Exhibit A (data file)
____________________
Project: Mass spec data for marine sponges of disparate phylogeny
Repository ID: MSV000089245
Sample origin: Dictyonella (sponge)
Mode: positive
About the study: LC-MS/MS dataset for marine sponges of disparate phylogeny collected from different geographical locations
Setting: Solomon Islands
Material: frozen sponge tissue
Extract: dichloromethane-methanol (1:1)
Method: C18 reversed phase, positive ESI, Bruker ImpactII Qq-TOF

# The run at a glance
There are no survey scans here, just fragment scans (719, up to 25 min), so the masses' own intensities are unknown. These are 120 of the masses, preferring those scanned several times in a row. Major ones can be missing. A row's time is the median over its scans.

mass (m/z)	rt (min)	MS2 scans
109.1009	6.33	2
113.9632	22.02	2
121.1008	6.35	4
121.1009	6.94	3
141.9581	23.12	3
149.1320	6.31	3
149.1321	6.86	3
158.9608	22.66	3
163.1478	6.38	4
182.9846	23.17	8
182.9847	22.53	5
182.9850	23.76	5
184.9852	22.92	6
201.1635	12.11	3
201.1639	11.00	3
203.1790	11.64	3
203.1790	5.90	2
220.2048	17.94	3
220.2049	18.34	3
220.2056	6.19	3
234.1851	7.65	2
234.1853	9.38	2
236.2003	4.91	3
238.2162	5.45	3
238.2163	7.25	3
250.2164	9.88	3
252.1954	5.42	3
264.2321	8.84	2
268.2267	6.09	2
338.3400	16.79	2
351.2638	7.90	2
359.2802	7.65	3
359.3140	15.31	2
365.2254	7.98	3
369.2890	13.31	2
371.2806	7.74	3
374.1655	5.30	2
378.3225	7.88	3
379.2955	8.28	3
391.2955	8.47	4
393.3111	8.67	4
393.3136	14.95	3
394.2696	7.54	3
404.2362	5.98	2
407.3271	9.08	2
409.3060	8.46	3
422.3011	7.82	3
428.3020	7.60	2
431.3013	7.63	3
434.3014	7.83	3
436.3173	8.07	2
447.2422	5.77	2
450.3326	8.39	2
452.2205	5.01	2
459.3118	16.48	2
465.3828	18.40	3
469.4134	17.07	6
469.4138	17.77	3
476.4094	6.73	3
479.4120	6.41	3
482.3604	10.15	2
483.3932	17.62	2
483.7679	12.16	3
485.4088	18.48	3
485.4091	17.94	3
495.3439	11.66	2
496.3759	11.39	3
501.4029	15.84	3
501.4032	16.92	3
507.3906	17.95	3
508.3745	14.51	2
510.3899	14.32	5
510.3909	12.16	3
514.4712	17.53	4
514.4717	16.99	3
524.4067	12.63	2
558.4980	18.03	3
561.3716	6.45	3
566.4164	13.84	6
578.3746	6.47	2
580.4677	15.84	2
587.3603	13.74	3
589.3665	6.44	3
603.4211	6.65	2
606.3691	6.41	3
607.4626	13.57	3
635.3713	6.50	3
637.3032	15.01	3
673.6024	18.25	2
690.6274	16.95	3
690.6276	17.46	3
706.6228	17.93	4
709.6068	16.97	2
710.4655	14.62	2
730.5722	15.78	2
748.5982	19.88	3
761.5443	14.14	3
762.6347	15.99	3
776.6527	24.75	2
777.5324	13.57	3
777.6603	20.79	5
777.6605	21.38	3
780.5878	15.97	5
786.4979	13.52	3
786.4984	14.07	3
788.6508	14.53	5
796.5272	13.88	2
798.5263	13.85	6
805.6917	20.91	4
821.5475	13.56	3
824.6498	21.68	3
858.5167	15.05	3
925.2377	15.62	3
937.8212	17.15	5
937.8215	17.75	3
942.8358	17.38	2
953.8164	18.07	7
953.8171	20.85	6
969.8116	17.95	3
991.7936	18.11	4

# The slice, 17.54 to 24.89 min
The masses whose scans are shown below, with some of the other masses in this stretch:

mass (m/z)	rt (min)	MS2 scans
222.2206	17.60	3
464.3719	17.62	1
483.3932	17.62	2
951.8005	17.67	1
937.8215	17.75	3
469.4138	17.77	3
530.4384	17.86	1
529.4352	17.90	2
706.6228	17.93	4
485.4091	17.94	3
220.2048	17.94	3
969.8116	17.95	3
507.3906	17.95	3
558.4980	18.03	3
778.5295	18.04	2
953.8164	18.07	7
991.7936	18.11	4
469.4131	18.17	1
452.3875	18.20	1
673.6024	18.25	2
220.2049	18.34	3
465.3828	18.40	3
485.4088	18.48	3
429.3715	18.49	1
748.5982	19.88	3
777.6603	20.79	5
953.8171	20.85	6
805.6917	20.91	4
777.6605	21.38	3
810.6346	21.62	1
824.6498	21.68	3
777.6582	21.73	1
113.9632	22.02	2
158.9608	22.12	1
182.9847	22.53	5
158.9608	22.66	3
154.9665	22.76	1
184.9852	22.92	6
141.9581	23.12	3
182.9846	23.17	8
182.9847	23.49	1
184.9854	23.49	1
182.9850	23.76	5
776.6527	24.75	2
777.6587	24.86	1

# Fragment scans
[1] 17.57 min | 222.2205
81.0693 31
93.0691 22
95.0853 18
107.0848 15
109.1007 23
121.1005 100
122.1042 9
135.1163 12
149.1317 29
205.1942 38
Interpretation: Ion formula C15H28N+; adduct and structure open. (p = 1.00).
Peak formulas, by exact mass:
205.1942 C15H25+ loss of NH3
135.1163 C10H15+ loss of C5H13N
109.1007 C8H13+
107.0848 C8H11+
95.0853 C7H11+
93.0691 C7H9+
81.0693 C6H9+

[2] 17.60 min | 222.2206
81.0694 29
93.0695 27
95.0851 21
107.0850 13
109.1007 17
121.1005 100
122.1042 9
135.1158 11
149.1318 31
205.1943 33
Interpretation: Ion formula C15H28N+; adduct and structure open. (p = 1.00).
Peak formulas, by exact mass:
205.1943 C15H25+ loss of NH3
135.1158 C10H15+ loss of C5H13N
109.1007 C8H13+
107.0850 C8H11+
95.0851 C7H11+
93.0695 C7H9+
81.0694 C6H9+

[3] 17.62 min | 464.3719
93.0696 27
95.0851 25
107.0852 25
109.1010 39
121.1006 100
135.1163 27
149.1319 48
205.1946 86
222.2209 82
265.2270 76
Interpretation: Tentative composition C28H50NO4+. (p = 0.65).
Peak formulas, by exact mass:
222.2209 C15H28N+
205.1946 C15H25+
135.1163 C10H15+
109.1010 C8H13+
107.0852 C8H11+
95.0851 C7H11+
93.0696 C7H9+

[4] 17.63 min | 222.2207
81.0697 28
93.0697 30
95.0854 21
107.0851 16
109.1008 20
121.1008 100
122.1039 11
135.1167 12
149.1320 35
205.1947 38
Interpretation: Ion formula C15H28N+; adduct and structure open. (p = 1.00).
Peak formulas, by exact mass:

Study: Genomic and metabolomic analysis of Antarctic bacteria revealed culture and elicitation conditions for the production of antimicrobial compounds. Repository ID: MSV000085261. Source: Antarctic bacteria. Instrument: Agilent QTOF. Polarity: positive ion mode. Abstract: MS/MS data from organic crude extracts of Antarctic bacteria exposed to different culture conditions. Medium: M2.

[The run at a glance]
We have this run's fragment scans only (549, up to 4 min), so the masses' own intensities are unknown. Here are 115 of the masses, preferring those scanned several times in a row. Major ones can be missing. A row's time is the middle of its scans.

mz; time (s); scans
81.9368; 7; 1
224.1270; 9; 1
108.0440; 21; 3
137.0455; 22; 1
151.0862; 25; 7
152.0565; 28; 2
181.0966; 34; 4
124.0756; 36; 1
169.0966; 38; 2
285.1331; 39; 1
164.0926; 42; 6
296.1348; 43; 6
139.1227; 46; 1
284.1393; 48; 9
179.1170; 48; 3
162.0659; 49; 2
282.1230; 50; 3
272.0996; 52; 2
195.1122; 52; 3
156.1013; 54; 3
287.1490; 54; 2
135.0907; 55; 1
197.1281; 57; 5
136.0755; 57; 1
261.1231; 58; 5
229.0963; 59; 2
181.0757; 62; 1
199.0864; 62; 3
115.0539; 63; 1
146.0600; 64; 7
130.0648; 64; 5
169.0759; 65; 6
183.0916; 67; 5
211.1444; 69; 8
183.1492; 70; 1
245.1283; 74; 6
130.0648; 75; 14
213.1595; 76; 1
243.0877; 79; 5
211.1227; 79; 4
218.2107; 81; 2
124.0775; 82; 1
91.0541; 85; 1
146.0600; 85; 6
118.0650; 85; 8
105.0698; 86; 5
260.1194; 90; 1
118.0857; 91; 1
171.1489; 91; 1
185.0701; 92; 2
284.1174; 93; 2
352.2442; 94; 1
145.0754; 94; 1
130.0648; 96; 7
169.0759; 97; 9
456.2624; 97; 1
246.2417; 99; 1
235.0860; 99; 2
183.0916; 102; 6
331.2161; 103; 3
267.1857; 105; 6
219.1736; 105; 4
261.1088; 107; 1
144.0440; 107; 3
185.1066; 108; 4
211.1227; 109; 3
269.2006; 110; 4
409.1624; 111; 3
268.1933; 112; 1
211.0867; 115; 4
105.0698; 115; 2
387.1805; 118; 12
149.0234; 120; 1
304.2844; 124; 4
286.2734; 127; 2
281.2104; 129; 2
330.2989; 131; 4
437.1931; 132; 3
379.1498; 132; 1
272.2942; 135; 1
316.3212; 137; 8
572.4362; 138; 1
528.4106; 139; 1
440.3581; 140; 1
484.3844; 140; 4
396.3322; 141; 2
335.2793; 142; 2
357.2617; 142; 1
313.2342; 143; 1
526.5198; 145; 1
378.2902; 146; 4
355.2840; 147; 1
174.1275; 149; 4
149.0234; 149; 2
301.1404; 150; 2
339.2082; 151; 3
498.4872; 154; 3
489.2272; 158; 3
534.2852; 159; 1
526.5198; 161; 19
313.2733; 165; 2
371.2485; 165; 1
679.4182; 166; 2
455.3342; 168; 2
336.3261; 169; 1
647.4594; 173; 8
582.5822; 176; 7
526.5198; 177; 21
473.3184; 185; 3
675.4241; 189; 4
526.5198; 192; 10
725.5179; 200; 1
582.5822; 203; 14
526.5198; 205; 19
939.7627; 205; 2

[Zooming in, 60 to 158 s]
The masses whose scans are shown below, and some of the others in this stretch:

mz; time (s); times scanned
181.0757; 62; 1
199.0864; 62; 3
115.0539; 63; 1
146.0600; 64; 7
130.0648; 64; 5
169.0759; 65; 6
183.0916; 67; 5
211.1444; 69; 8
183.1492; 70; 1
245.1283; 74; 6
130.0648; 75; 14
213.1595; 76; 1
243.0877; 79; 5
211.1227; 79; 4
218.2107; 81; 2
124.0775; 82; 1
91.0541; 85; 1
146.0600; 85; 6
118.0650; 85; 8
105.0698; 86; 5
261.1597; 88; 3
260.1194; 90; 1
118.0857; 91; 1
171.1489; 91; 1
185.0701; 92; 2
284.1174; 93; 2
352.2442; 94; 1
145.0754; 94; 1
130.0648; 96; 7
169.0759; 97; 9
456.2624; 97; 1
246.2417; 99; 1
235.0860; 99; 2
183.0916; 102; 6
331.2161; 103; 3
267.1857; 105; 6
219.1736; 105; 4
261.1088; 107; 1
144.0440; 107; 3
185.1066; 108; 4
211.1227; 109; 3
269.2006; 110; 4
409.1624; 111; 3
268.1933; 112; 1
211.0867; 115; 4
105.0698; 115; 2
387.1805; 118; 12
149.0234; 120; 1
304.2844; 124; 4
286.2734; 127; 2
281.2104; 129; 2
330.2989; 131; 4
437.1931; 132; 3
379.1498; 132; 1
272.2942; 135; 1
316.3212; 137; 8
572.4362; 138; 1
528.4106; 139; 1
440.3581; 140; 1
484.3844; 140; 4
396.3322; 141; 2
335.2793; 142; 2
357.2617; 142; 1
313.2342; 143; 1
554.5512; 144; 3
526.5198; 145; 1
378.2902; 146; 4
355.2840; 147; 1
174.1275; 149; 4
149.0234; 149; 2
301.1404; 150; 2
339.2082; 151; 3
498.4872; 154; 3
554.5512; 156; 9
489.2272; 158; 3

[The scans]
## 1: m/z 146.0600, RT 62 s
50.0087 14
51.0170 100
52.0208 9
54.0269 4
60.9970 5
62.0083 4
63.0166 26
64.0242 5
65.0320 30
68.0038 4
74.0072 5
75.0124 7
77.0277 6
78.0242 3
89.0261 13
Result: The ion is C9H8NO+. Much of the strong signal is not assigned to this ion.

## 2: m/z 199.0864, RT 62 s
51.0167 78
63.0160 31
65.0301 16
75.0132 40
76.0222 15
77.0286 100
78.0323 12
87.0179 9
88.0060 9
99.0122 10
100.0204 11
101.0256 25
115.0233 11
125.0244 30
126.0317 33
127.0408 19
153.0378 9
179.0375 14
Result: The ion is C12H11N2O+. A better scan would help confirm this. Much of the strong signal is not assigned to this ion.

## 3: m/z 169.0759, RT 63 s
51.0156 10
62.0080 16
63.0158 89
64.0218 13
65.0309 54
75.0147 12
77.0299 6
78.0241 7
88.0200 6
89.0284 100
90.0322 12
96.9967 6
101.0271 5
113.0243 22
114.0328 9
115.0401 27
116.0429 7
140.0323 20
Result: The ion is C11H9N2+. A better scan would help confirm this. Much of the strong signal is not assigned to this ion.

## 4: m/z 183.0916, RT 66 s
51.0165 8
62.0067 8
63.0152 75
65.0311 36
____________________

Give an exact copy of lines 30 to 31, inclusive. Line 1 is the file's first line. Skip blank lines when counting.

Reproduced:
220.2048	17.94	3
220.2049	18.34	3